Vigilantes are increasingly setting traps for suspects in a crime wave police say has got ‘out of control’

Authorities blame the escalating number of attacks on ‘boredom’ and conspiracy theories of elites preying on children for satanic rituals

When Jan, a 73-year-old retired teacher in the

, was beaten half to death last October near his home, it sent waves of shock across the nation.

The horror only grew when he died in hospital soon after, with flowers mounting at his door in the Dutch town of Arnheim as neighbours marked a moment of silence.

It didn’t take long for a gang of six people accused of the crime to be rounded up. The youngest was 15 years old. They were self-declared paedophile hunters.

By the group’s own account, they were sure that the pensioner was a paedophile after they set a trap for him. They set up a fake profile for a minor in a gay chat room and then waited for someone to attempt to make contact with the fake individual.

When contact was made, the mark set a time to meet for sex.

But it was the gang who showed up for the appointment. They said they told him off. But for Jan, the confrontation had a deadly ending.

It’s no isolated case. Such groups of paedophile hunters are becomingly commonplace in the Netherlands. Police registered 250 such cases between July and September 2020.

“That is absolutely a lot,” says Simen Klok, a police spokesperson for forces in the east. “It’s getting out of control.”

Just in the last few weeks, police have recorded three cases. Again and again, men who are allegedly interested in sex with minors are lured to a spot and then abused. It’s believed the actual number of such cases is much higher, since so many victims of such attacks are too ashamed or scared of retaliation to report the incident.

There are reasons for this turn to vigilante law.

Anger spiked after reports of a paedophile party in August 2020, explains Klok. That rage has only been fanned by conspiracy theories of an elite preying on children for satanic rituals.

“On top of that, people have more time during the coronavirus pandemic and are getting bored,” he adds.

Jamil Roethof, who is defending one of the accused Arnheim attackers, agrees: “The idea of starting a hunt for paedophiles was prompted by boredom.”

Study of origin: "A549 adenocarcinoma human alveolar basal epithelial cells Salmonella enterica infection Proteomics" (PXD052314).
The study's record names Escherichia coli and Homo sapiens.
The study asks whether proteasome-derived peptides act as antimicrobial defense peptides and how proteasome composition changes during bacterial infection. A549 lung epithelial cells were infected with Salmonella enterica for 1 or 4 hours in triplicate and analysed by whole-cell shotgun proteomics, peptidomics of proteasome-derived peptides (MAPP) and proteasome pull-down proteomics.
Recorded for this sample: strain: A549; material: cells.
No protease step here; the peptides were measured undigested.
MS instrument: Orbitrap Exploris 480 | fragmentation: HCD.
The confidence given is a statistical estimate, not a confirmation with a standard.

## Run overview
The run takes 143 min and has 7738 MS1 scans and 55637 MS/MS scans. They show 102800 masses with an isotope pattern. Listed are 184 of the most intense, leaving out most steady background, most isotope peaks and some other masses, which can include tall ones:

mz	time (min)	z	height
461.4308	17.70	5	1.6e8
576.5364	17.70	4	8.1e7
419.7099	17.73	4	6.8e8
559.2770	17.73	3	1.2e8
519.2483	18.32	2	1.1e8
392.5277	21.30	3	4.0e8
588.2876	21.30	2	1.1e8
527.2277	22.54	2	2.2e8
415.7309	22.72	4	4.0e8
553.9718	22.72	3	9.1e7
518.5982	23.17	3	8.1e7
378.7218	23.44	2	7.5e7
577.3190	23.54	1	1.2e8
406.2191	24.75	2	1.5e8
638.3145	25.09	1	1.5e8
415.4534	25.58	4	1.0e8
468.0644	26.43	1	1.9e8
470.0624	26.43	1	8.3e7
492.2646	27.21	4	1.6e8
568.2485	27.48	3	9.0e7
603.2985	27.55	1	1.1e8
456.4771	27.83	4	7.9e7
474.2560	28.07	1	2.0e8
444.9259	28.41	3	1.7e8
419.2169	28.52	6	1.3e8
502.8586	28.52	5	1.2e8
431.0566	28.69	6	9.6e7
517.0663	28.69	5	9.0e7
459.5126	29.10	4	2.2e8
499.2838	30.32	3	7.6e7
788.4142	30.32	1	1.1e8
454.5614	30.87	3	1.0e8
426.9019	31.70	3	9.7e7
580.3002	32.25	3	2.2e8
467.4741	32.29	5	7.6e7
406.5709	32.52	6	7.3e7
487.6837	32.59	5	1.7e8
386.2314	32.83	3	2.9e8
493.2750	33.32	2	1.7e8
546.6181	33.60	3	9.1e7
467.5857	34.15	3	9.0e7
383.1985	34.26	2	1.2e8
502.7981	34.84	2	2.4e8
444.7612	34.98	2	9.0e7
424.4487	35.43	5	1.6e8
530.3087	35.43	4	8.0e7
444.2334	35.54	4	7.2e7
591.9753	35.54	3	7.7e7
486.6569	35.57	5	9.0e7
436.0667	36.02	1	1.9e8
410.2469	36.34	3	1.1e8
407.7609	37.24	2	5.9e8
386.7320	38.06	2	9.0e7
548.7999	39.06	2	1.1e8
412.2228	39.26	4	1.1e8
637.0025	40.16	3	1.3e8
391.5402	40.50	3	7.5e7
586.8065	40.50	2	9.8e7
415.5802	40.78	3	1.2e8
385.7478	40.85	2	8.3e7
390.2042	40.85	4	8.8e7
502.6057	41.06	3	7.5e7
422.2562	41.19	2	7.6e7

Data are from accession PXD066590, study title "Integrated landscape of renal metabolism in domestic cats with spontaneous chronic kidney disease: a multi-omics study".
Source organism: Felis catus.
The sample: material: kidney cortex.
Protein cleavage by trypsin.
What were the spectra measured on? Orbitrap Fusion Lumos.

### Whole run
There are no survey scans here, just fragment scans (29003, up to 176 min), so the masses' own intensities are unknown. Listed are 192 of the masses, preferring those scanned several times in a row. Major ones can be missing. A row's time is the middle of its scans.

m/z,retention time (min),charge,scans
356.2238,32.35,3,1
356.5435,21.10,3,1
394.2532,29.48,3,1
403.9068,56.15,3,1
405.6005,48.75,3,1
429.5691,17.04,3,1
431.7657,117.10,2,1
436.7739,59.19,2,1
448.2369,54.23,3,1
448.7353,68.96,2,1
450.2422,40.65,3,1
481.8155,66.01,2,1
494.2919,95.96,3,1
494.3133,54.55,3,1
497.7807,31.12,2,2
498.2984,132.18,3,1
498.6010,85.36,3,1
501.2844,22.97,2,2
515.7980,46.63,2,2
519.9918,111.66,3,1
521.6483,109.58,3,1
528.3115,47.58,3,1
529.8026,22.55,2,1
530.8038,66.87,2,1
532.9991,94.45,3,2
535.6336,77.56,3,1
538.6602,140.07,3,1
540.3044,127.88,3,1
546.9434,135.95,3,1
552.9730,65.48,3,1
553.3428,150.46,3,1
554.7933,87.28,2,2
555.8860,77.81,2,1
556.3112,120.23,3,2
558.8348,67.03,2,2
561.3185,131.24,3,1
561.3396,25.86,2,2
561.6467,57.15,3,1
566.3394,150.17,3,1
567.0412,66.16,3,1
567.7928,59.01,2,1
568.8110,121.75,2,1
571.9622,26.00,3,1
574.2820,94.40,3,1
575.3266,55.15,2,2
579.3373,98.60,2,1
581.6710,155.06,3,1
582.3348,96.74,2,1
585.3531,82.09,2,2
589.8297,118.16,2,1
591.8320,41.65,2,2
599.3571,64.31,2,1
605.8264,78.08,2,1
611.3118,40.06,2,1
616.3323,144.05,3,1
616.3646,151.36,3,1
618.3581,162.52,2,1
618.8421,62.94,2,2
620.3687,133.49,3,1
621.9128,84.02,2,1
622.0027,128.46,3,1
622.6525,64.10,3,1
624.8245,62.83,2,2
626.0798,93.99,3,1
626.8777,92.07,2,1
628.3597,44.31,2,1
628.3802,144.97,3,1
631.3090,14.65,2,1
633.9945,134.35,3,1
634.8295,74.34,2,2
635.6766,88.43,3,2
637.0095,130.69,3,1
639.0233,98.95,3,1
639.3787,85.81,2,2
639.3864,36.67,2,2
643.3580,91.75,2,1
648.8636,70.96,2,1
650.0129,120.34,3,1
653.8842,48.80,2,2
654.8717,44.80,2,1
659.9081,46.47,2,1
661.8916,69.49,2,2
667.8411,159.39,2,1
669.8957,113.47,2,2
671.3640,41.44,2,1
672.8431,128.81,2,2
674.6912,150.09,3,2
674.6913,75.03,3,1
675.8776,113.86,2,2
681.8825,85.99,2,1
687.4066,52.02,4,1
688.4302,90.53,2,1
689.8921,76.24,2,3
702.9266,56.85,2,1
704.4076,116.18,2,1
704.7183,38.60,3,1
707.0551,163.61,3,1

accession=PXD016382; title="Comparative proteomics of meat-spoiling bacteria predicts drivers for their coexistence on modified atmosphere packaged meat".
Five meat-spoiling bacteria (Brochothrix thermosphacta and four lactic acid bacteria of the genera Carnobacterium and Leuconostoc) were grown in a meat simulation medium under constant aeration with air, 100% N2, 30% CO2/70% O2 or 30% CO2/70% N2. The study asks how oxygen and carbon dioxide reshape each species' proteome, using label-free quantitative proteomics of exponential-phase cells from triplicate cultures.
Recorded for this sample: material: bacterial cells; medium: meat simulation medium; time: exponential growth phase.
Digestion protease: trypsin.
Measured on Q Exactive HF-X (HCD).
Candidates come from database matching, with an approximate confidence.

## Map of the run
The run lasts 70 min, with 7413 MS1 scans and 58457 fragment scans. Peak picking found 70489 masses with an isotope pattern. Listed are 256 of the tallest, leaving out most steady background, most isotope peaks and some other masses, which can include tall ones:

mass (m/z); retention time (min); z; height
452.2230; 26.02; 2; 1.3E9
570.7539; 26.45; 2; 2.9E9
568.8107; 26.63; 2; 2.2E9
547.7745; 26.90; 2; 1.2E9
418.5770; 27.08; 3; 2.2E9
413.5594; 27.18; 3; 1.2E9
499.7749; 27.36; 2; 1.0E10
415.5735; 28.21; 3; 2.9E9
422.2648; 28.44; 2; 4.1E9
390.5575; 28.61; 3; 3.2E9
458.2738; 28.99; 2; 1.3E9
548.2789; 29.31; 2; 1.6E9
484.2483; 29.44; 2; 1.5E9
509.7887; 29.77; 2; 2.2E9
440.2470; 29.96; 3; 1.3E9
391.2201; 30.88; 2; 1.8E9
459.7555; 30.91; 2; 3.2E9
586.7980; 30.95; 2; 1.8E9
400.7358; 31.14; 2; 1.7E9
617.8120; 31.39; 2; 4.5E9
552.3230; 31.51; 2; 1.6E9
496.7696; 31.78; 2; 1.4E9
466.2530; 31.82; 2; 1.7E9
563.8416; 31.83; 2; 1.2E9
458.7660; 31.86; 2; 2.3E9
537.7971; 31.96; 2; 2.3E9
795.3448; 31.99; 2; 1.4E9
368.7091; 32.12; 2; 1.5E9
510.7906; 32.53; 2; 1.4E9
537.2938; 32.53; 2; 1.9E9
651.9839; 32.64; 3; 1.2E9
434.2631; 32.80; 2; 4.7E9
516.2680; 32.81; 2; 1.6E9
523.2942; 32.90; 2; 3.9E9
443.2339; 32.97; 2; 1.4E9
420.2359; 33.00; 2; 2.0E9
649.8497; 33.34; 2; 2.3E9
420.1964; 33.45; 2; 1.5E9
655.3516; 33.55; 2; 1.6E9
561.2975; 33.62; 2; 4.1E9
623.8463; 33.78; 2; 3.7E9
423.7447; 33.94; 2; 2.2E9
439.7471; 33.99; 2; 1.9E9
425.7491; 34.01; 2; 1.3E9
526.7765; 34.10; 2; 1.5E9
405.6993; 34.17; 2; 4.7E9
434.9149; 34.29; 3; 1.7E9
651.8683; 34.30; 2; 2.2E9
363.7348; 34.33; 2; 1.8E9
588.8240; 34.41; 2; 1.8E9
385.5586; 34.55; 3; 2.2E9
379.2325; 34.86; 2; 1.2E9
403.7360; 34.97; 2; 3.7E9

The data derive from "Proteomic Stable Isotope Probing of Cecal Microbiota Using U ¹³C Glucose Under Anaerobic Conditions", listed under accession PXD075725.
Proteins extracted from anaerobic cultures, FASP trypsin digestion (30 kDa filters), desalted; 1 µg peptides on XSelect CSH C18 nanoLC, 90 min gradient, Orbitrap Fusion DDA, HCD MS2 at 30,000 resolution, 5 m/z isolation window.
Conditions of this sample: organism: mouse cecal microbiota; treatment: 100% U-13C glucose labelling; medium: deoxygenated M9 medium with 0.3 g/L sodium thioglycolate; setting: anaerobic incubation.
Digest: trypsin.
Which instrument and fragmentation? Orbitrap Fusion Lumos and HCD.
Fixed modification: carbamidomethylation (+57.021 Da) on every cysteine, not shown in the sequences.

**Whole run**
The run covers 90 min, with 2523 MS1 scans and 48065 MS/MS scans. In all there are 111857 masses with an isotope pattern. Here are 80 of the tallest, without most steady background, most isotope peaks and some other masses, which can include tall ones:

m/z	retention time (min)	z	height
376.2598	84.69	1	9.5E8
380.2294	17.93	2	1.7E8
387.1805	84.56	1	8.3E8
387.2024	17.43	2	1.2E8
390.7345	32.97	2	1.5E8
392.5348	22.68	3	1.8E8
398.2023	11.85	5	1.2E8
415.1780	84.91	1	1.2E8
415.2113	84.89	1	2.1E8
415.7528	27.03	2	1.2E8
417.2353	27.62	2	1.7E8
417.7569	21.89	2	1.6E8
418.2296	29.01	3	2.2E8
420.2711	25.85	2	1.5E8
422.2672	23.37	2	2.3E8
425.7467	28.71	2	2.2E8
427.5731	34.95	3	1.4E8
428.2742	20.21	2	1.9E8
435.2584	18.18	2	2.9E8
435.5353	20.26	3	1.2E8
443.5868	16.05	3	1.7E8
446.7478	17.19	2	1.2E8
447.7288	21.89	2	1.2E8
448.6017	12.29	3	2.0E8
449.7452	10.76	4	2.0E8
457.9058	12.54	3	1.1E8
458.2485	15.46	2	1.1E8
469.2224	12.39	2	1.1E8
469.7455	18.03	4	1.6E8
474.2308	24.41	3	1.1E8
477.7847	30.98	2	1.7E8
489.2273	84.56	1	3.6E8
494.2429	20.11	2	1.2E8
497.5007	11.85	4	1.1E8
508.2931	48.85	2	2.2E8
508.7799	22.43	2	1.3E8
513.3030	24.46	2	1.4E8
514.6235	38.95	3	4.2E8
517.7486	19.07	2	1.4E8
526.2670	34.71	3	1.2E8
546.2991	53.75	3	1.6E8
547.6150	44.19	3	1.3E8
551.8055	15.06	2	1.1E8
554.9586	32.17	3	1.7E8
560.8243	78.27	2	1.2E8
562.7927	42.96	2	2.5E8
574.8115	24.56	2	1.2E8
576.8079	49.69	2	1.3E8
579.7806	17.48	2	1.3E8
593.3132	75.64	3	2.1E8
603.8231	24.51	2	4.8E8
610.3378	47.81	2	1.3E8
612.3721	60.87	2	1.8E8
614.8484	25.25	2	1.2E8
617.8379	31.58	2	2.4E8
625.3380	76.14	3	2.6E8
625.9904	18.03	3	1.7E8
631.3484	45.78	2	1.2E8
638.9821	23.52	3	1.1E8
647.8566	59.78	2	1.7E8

Most such cases play out the same way: People concerned about the issue find one another on social media sites like Facebook or Instagram, picking usernames like pedohunter 2.0 or pedohuntgooi.

Some such groups have thousands of followers; their videos have been shared online tens of thousands of times. They say they are motivated by a desire to protect children.

“We are concerned about the kids,” says Max Wijnen, 27, who is active in a group based near Amsterdam. “People like this can ruin the life of child. You leave children alone,” says the man, an accountant and father himself, in an interview with Amsterdam newspaper

People like Wijnen will pose as 14-year-old girls on chat sites and try to lure men into sexually suggestive chats. They pounce as soon as they get someone to agree to a meeting.

YouTube posts show how such hunts go. Men, often in military garb, surround their target and often begin screaming at him. Some targets are put straight into strangleholds. Sometimes other forms of violence are employed. The “hunters” talk loudly about their right to detain criminals. Sometimes they call the police.

It’s all filmed and put online, often with the full name and address of the alleged perpetrator. The men who are targeted in the video might then find out that the group who confronted them have called their employers, their friends, their families and their neighbours.

“When we confront a paedophile, then I tell him he’s going to be a celebrity tomorrow,” says Wijnen. “We make sure that their freedoms are limited.”

The videos are the modern form of being put in stocks, with people suspected of paedophilia enduring punishment without proof, much less their day in court. Whatever people like Wijnen think, an interest in paedophilia is not a crime; it only becomes criminal in the moment when an adult has sexual relations with a minor or consumes content that involves the abuse of children.

“Because of digitalisation, these groups can work much faster,” says Klok. “They can meet up with people who feel the same as them from all over the country and lure other men into traps.”

The targets are often easy prey, facing threats or extortion in exchange for the attackers’ silence.

Three men were recently sentence to up to three years each for abusing an older man and blackmailing him. They had gone online as “Suzan” and arranged a meeting.

But police say this kind of thing can’t go on.

“The majority of them open themselves up for prosecution because they want to take justice into their own hands,” says Klok. On top of that, it’s not legal to try to tempt someone into committing a crime. The evidence these groups collect is often inadmissible in court.

Police and lawyers have called for the hunts to end.

“We have to draw a strict line here,” says prosecutor John Lucas. “If you have serious suspicions, then you need to call the police.”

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